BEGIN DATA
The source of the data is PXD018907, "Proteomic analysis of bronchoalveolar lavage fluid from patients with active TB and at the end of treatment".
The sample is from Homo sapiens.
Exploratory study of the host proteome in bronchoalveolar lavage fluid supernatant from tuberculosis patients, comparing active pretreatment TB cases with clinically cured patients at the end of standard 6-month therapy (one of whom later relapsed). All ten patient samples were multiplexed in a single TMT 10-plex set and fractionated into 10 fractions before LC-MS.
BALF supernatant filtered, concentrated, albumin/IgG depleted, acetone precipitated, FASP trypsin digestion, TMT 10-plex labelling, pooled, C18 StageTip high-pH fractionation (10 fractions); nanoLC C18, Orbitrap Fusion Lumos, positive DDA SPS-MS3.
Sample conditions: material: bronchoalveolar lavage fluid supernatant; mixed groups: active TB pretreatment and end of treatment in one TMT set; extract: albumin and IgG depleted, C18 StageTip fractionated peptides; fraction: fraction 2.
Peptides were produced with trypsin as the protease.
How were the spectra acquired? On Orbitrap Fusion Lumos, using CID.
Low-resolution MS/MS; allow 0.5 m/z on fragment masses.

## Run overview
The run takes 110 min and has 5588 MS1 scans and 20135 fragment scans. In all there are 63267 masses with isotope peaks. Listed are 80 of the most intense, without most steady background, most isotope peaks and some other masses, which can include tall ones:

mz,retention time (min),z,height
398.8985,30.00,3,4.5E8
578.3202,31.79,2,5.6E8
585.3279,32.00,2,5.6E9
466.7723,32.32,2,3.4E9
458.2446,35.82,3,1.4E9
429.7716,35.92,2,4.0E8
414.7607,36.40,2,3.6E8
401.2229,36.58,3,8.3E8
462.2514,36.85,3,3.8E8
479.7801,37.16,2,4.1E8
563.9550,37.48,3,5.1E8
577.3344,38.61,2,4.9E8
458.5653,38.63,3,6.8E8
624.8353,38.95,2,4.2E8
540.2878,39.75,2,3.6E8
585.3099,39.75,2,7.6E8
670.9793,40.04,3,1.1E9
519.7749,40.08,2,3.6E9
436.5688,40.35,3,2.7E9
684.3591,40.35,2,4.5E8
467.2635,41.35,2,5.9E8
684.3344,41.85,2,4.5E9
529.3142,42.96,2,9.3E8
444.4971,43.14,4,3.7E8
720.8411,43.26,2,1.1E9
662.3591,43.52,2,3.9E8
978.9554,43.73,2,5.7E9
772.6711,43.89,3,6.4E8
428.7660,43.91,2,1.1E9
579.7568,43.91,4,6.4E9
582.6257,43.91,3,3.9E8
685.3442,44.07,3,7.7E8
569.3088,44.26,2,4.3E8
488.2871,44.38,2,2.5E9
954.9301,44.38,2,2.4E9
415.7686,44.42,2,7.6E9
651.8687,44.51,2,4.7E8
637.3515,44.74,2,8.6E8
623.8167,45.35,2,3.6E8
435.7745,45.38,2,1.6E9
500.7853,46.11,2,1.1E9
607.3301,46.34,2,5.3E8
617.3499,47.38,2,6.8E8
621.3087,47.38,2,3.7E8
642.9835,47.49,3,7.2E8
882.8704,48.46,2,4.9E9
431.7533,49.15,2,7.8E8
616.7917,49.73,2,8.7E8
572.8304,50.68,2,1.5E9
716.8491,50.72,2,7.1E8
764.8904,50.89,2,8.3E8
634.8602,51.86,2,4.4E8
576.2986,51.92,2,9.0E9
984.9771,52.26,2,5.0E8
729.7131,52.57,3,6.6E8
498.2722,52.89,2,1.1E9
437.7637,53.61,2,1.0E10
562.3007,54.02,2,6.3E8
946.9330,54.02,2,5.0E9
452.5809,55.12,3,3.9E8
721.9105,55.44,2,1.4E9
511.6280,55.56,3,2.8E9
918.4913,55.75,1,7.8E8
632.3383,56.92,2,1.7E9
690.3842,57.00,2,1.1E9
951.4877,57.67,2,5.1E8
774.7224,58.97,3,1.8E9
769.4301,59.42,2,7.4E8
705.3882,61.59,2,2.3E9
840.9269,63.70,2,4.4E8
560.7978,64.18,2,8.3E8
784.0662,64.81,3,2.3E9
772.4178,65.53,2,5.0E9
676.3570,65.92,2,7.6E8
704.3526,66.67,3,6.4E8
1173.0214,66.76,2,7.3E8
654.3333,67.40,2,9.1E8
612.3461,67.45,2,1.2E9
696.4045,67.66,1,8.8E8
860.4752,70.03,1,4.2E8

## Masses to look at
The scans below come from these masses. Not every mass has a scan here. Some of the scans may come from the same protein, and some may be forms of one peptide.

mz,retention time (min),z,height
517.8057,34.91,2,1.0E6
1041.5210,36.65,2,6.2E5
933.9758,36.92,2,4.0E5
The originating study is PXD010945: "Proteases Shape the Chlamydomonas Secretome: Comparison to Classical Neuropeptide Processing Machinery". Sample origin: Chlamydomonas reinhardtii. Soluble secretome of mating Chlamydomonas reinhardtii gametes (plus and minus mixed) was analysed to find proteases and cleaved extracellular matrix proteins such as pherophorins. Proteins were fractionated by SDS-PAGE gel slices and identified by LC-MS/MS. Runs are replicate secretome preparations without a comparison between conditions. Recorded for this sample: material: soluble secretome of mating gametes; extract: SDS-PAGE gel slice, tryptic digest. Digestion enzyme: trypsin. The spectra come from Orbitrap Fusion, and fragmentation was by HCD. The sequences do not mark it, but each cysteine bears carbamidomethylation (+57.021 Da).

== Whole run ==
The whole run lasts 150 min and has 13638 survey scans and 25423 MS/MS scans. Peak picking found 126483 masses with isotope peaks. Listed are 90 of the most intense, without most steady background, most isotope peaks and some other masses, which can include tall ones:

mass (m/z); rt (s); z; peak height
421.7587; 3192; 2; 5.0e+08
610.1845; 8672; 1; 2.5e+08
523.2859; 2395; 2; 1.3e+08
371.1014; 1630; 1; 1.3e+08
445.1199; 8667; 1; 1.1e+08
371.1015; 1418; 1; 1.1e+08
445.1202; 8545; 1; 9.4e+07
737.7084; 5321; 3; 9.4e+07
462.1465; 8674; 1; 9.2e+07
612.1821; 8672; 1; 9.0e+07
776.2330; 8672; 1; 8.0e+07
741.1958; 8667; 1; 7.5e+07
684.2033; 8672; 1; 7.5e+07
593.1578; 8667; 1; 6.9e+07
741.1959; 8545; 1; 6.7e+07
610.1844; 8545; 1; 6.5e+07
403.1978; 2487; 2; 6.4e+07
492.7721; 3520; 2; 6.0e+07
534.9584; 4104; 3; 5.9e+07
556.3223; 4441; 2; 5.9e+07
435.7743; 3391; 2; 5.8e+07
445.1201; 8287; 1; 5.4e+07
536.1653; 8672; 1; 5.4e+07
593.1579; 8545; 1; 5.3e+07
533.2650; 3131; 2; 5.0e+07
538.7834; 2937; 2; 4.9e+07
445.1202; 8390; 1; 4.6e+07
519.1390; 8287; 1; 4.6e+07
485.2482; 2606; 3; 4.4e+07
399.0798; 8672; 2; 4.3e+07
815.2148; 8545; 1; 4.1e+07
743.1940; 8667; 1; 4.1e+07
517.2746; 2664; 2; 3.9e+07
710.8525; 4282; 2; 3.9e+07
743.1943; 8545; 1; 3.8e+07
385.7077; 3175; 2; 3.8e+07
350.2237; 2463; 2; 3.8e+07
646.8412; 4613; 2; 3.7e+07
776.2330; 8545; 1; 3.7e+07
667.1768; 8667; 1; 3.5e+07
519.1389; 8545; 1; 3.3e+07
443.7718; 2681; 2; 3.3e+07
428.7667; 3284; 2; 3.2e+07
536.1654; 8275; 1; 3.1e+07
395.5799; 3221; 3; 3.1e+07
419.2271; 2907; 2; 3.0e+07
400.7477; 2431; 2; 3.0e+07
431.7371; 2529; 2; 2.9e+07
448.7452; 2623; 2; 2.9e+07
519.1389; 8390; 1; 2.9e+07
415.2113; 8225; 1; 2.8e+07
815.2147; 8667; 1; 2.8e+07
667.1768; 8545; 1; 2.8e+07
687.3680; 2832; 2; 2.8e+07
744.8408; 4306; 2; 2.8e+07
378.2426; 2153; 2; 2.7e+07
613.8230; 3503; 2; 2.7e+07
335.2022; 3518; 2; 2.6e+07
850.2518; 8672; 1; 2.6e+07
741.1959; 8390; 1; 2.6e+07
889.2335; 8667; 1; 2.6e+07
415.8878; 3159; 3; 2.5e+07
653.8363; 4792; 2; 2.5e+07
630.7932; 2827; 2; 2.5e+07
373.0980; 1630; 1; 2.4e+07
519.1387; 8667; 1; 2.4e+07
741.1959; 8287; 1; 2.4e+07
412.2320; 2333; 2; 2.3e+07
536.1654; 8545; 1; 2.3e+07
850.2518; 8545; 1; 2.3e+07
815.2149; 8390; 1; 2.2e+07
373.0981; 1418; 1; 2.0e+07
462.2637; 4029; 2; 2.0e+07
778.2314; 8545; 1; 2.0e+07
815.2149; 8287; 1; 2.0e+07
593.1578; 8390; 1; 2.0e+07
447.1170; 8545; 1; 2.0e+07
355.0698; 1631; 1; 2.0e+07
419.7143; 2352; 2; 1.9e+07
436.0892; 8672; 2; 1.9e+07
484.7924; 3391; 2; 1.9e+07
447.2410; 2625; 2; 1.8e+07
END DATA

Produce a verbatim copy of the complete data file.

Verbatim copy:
The source of the data is PXD018907, "Proteomic analysis of bronchoalveolar lavage fluid from patients with active TB and at the end of treatment".
The sample is from Homo sapiens.
Exploratory study of the host proteome in bronchoalveolar lavage fluid supernatant from tuberculosis patients, comparing active pretreatment TB cases with clinically cured patients at the end of standard 6-month therapy (one of whom later relapsed). All ten patient samples were multiplexed in a single TMT 10-plex set and fractionated into 10 fractions before LC-MS.
BALF supernatant filtered, concentrated, albumin/IgG depleted, acetone precipitated, FASP trypsin digestion, TMT 10-plex labelling, pooled, C18 StageTip high-pH fractionation (10 fractions); nanoLC C18, Orbitrap Fusion Lumos, positive DDA SPS-MS3.
Sample conditions: material: bronchoalveolar lavage fluid supernatant; mixed groups: active TB pretreatment and end of treatment in one TMT set; extract: albumin and IgG depleted, C18 StageTip fractionated peptides; fraction: fraction 2.
Peptides were produced with trypsin as the protease.
How were the spectra acquired? On Orbitrap Fusion Lumos, using CID.
Low-resolution MS/MS; allow 0.5 m/z on fragment masses.

## Run overview
The run takes 110 min and has 5588 MS1 scans and 20135 fragment scans. In all there are 63267 masses with isotope peaks. Listed are 80 of the most intense, without most steady background, most isotope peaks and some other masses, which can include tall ones:

mz,retention time (min),z,height
398.8985,30.00,3,4.5E8
578.3202,31.79,2,5.6E8
585.3279,32.00,2,5.6E9
466.7723,32.32,2,3.4E9
458.2446,35.82,3,1.4E9
429.7716,35.92,2,4.0E8
414.7607,36.40,2,3.6E8
401.2229,36.58,3,8.3E8
462.2514,36.85,3,3.8E8
479.7801,37.16,2,4.1E8
563.9550,37.48,3,5.1E8
577.3344,38.61,2,4.9E8
458.5653,38.63,3,6.8E8
624.8353,38.95,2,4.2E8
540.2878,39.75,2,3.6E8
585.3099,39.75,2,7.6E8
670.9793,40.04,3,1.1E9
519.7749,40.08,2,3.6E9
436.5688,40.35,3,2.7E9
684.3591,40.35,2,4.5E8
467.2635,41.35,2,5.9E8
684.3344,41.85,2,4.5E9
529.3142,42.96,2,9.3E8
444.4971,43.14,4,3.7E8
720.8411,43.26,2,1.1E9
662.3591,43.52,2,3.9E8
978.9554,43.73,2,5.7E9
772.6711,43.89,3,6.4E8
428.7660,43.91,2,1.1E9
579.7568,43.91,4,6.4E9
582.6257,43.91,3,3.9E8
685.3442,44.07,3,7.7E8
569.3088,44.26,2,4.3E8
488.2871,44.38,2,2.5E9
954.9301,44.38,2,2.4E9
415.7686,44.42,2,7.6E9
651.8687,44.51,2,4.7E8
637.3515,44.74,2,8.6E8
623.8167,45.35,2,3.6E8
435.7745,45.38,2,1.6E9
500.7853,46.11,2,1.1E9
607.3301,46.34,2,5.3E8
617.3499,47.38,2,6.8E8
621.3087,47.38,2,3.7E8
642.9835,47.49,3,7.2E8
882.8704,48.46,2,4.9E9
431.7533,49.15,2,7.8E8
616.7917,49.73,2,8.7E8
572.8304,50.68,2,1.5E9
716.8491,50.72,2,7.1E8
764.8904,50.89,2,8.3E8
634.8602,51.86,2,4.4E8
576.2986,51.92,2,9.0E9
984.9771,52.26,2,5.0E8
729.7131,52.57,3,6.6E8
498.2722,52.89,2,1.1E9
437.7637,53.61,2,1.0E10
562.3007,54.02,2,6.3E8
946.9330,54.02,2,5.0E9
452.5809,55.12,3,3.9E8
721.9105,55.44,2,1.4E9
511.6280,55.56,3,2.8E9
918.4913,55.75,1,7.8E8
632.3383,56.92,2,1.7E9
690.3842,57.00,2,1.1E9
951.4877,57.67,2,5.1E8
774.7224,58.97,3,1.8E9
769.4301,59.42,2,7.4E8
705.3882,61.59,2,2.3E9
840.9269,63.70,2,4.4E8
560.7978,64.18,2,8.3E8
784.0662,64.81,3,2.3E9
772.4178,65.53,2,5.0E9
676.3570,65.92,2,7.6E8
704.3526,66.67,3,6.4E8
1173.0214,66.76,2,7.3E8
654.3333,67.40,2,9.1E8
612.3461,67.45,2,1.2E9
696.4045,67.66,1,8.8E8
860.4752,70.03,1,4.2E8

## Masses to look at
The scans below come from these masses. Not every mass has a scan here. Some of the scans may come from the same protein, and some may be forms of one peptide.

mz,retention time (min),z,height
517.8057,34.91,2,1.0E6
1041.5210,36.65,2,6.2E5
933.9758,36.92,2,4.0E5
The originating study is PXD010945: "Proteases Shape the Chlamydomonas Secretome: Comparison to Classical Neuropeptide Processing Machinery". Sample origin: Chlamydomonas reinhardtii. Soluble secretome of mating Chlamydomonas reinhardtii gametes (plus and minus mixed) was analysed to find proteases and cleaved extracellular matrix proteins such as pherophorins. Proteins were fractionated by SDS-PAGE gel slices and identified by LC-MS/MS. Runs are replicate secretome preparations without a comparison between conditions. Recorded for this sample: material: soluble secretome of mating gametes; extract: SDS-PAGE gel slice, tryptic digest. Digestion enzyme: trypsin. The spectra come from Orbitrap Fusion, and fragmentation was by HCD. The sequences do not mark it, but each cysteine bears carbamidomethylation (+57.021 Da).

== Whole run ==
The whole run lasts 150 min and has 13638 survey scans and 25423 MS/MS scans. Peak picking found 126483 masses with isotope peaks. Listed are 90 of the most intense, without most steady background, most isotope peaks and some other masses, which can include tall ones:

mass (m/z); rt (s); z; peak height
421.7587; 3192; 2; 5.0e+08
610.1845; 8672; 1; 2.5e+08
523.2859; 2395; 2; 1.3e+08
371.1014; 1630; 1; 1.3e+08
445.1199; 8667; 1; 1.1e+08
371.1015; 1418; 1; 1.1e+08
445.1202; 8545; 1; 9.4e+07
737.7084; 5321; 3; 9.4e+07
462.1465; 8674; 1; 9.2e+07
612.1821; 8672; 1; 9.0e+07
776.2330; 8672; 1; 8.0e+07
741.1958; 8667; 1; 7.5e+07
684.2033; 8672; 1; 7.5e+07
593.1578; 8667; 1; 6.9e+07
741.1959; 8545; 1; 6.7e+07
610.1844; 8545; 1; 6.5e+07
403.1978; 2487; 2; 6.4e+07
492.7721; 3520; 2; 6.0e+07
534.9584; 4104; 3; 5.9e+07
556.3223; 4441; 2; 5.9e+07
435.7743; 3391; 2; 5.8e+07
445.1201; 8287; 1; 5.4e+07
536.1653; 8672; 1; 5.4e+07
593.1579; 8545; 1; 5.3e+07
533.2650; 3131; 2; 5.0e+07
538.7834; 2937; 2; 4.9e+07
445.1202; 8390; 1; 4.6e+07
519.1390; 8287; 1; 4.6e+07
485.2482; 2606; 3; 4.4e+07
399.0798; 8672; 2; 4.3e+07
815.2148; 8545; 1; 4.1e+07
743.1940; 8667; 1; 4.1e+07
517.2746; 2664; 2; 3.9e+07
710.8525; 4282; 2; 3.9e+07
743.1943; 8545; 1; 3.8e+07
385.7077; 3175; 2; 3.8e+07
350.2237; 2463; 2; 3.8e+07
646.8412; 4613; 2; 3.7e+07
776.2330; 8545; 1; 3.7e+07
667.1768; 8667; 1; 3.5e+07
519.1389; 8545; 1; 3.3e+07
443.7718; 2681; 2; 3.3e+07
428.7667; 3284; 2; 3.2e+07
536.1654; 8275; 1; 3.1e+07
395.5799; 3221; 3; 3.1e+07
419.2271; 2907; 2; 3.0e+07
400.7477; 2431; 2; 3.0e+07
431.7371; 2529; 2; 2.9e+07
448.7452; 2623; 2; 2.9e+07
519.1389; 8390; 1; 2.9e+07
415.2113; 8225; 1; 2.8e+07
815.2147; 8667; 1; 2.8e+07
667.1768; 8545; 1; 2.8e+07
687.3680; 2832; 2; 2.8e+07
744.8408; 4306; 2; 2.8e+07
378.2426; 2153; 2; 2.7e+07
613.8230; 3503; 2; 2.7e+07
335.2022; 3518; 2; 2.6e+07
850.2518; 8672; 1; 2.6e+07
741.1959; 8390; 1; 2.6e+07
889.2335; 8667; 1; 2.6e+07
415.8878; 3159; 3; 2.5e+07
653.8363; 4792; 2; 2.5e+07
630.7932; 2827; 2; 2.5e+07
373.0980; 1630; 1; 2.4e+07
519.1387; 8667; 1; 2.4e+07
741.1959; 8287; 1; 2.4e+07
412.2320; 2333; 2; 2.3e+07
536.1654; 8545; 1; 2.3e+07
850.2518; 8545; 1; 2.3e+07
815.2149; 8390; 1; 2.2e+07
373.0981; 1418; 1; 2.0e+07
462.2637; 4029; 2; 2.0e+07
778.2314; 8545; 1; 2.0e+07
815.2149; 8287; 1; 2.0e+07
593.1578; 8390; 1; 2.0e+07
447.1170; 8545; 1; 2.0e+07
355.0698; 1631; 1; 2.0e+07
419.7143; 2352; 2; 1.9e+07
436.0892; 8672; 2; 1.9e+07
484.7924; 3391; 2; 1.9e+07
447.2410; 2625; 2; 1.8e+07